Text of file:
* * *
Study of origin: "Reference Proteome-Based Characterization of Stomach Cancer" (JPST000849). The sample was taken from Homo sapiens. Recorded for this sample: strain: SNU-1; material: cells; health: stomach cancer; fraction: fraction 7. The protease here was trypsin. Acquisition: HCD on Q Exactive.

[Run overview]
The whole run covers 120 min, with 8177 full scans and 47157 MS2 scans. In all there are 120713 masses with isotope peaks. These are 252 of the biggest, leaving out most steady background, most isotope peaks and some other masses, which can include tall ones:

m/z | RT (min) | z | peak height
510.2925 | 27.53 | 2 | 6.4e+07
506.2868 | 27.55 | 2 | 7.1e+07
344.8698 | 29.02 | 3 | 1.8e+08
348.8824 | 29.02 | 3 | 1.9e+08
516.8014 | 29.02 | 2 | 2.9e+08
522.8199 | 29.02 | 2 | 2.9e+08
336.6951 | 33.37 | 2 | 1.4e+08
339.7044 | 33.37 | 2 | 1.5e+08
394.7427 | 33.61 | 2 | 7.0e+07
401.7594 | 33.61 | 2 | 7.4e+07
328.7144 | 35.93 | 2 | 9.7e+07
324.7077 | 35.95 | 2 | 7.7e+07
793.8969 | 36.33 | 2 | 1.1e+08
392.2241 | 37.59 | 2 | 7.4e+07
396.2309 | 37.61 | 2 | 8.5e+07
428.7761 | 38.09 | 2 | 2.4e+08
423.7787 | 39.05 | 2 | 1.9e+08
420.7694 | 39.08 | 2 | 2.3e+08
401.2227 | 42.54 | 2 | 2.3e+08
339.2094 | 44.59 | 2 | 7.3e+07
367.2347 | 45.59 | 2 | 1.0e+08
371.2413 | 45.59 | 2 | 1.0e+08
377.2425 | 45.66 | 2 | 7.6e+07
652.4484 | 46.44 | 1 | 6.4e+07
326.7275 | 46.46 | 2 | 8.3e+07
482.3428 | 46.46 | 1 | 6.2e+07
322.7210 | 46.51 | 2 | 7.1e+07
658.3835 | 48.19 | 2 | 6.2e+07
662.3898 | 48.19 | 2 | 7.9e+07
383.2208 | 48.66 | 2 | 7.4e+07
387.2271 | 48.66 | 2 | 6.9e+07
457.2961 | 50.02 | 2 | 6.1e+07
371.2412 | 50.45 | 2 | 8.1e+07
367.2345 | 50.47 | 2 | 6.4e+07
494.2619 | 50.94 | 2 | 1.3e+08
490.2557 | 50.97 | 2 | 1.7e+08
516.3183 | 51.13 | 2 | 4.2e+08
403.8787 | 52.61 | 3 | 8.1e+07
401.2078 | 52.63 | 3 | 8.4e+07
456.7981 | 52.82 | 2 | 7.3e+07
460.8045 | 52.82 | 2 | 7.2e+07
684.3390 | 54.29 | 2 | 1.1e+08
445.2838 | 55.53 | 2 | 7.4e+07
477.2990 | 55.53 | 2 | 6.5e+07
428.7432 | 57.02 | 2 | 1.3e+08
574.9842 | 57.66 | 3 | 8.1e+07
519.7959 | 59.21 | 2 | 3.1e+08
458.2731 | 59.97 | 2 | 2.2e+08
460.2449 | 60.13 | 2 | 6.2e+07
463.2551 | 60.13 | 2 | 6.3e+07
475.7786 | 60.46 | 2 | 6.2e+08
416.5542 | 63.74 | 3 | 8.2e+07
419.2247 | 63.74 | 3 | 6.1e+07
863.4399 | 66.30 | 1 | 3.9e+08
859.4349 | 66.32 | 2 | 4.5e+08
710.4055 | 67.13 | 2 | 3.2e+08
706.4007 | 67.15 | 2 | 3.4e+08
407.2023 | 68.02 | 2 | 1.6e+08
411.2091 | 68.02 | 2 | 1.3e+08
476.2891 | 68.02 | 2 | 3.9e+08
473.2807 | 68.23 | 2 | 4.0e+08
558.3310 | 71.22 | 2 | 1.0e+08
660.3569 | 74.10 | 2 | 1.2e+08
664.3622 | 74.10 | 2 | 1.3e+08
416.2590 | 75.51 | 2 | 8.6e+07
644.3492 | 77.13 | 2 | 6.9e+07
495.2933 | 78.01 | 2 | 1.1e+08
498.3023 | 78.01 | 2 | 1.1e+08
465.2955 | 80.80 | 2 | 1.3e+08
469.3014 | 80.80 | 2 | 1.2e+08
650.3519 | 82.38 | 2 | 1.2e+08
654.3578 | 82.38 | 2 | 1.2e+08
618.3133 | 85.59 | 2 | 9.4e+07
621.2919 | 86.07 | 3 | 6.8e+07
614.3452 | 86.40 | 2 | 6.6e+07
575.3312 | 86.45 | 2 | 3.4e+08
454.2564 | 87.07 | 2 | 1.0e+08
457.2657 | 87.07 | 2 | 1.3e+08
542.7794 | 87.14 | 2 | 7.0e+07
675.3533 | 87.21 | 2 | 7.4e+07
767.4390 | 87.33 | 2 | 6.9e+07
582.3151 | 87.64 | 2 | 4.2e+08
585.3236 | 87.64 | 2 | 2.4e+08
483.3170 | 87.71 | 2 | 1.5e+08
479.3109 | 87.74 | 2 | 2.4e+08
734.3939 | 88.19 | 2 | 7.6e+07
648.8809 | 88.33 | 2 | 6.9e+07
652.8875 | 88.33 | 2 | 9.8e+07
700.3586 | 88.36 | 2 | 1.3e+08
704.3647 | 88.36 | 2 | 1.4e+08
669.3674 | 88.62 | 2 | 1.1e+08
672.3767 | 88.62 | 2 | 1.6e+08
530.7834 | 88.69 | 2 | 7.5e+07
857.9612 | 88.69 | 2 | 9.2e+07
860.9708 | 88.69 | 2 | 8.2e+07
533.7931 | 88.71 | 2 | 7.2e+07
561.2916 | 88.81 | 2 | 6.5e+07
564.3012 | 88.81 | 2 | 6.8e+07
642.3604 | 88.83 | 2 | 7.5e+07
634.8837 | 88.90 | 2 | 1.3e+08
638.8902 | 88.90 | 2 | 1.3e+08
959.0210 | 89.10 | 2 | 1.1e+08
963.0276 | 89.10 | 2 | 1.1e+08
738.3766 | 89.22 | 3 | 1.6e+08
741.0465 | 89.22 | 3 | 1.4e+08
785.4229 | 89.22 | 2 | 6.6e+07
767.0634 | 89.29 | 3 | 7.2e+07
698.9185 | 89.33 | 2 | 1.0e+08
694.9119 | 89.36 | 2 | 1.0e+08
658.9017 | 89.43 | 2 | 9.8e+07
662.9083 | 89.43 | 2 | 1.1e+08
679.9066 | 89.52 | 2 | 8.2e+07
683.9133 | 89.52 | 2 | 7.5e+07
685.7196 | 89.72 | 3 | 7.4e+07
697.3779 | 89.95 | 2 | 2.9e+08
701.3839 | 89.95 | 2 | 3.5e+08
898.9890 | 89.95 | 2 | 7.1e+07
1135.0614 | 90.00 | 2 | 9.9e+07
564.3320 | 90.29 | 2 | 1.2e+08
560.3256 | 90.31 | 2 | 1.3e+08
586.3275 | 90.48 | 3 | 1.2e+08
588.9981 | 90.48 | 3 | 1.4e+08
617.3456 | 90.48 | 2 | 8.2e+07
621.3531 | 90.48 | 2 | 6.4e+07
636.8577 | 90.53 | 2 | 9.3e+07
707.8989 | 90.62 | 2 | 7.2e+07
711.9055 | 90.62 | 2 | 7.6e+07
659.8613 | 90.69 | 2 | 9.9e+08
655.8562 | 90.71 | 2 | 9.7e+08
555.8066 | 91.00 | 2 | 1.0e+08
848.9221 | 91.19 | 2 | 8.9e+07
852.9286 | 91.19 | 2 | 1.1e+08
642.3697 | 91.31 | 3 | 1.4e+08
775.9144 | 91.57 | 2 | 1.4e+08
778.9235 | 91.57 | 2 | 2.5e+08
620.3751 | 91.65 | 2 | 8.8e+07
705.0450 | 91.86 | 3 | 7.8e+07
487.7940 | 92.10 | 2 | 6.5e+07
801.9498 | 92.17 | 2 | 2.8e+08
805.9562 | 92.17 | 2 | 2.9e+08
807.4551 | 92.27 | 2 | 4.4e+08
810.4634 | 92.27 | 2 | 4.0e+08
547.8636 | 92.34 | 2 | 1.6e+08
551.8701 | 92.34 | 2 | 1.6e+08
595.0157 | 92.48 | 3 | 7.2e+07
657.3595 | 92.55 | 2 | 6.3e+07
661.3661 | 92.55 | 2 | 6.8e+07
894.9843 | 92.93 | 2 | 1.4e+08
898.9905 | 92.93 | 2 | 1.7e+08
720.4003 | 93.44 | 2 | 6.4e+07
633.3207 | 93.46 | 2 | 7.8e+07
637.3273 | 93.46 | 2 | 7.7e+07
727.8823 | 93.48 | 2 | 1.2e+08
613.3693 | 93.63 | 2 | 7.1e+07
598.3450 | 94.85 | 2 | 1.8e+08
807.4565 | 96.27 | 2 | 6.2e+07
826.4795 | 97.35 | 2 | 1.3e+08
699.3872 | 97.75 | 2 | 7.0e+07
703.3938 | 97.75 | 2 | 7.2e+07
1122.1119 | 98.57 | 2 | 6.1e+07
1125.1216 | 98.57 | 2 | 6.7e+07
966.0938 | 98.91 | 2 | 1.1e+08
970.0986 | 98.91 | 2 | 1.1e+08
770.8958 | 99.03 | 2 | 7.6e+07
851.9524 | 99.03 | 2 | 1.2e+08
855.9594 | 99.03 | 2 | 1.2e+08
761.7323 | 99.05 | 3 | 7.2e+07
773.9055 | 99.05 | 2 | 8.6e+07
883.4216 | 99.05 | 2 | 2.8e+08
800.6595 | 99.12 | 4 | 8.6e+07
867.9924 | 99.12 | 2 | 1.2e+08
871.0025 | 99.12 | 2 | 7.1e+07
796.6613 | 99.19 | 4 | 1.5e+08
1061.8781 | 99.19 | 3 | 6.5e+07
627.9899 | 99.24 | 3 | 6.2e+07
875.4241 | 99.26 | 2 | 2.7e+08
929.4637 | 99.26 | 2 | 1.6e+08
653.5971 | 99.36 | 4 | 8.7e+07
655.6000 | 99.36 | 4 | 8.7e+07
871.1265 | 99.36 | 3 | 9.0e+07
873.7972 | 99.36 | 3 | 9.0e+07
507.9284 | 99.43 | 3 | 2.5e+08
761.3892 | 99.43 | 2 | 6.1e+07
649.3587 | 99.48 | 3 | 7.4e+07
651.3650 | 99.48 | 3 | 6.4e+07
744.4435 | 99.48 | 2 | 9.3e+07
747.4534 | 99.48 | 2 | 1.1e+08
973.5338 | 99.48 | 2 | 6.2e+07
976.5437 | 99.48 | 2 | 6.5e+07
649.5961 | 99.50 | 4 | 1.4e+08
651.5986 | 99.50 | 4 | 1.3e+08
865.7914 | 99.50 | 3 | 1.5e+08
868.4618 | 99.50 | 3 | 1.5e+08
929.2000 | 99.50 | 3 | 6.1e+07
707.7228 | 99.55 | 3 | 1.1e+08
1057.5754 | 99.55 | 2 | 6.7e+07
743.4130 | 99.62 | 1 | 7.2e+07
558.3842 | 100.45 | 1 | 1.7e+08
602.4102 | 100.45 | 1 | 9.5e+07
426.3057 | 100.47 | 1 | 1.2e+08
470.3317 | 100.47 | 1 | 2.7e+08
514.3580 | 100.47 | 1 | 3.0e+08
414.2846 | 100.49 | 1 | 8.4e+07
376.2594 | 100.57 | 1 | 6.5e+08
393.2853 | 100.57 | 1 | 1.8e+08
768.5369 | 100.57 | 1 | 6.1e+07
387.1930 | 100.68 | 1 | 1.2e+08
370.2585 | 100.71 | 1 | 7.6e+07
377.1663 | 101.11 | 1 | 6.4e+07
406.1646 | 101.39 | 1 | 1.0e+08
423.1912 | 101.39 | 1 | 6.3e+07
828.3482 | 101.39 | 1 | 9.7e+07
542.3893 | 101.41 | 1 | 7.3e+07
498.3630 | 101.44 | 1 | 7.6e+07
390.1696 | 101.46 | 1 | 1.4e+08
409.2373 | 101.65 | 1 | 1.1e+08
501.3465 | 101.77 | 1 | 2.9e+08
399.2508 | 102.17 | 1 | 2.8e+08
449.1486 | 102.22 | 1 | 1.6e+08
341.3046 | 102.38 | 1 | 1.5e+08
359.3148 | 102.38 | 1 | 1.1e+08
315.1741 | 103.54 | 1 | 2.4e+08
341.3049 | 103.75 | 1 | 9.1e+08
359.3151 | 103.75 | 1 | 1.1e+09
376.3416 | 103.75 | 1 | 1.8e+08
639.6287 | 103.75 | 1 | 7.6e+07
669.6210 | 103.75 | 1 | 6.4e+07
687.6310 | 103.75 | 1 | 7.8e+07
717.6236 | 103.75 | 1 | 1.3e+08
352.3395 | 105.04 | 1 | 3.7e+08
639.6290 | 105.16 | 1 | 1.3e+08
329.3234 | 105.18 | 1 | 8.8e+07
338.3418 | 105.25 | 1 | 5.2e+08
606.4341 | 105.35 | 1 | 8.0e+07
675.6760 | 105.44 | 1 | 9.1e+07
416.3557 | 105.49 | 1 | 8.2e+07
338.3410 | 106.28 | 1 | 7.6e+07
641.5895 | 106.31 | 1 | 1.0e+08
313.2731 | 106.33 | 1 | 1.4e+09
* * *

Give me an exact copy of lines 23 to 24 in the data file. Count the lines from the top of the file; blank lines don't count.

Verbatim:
401.2227 | 42.54 | 2 | 2.3e+08
339.2094 | 44.59 | 2 | 7.3e+07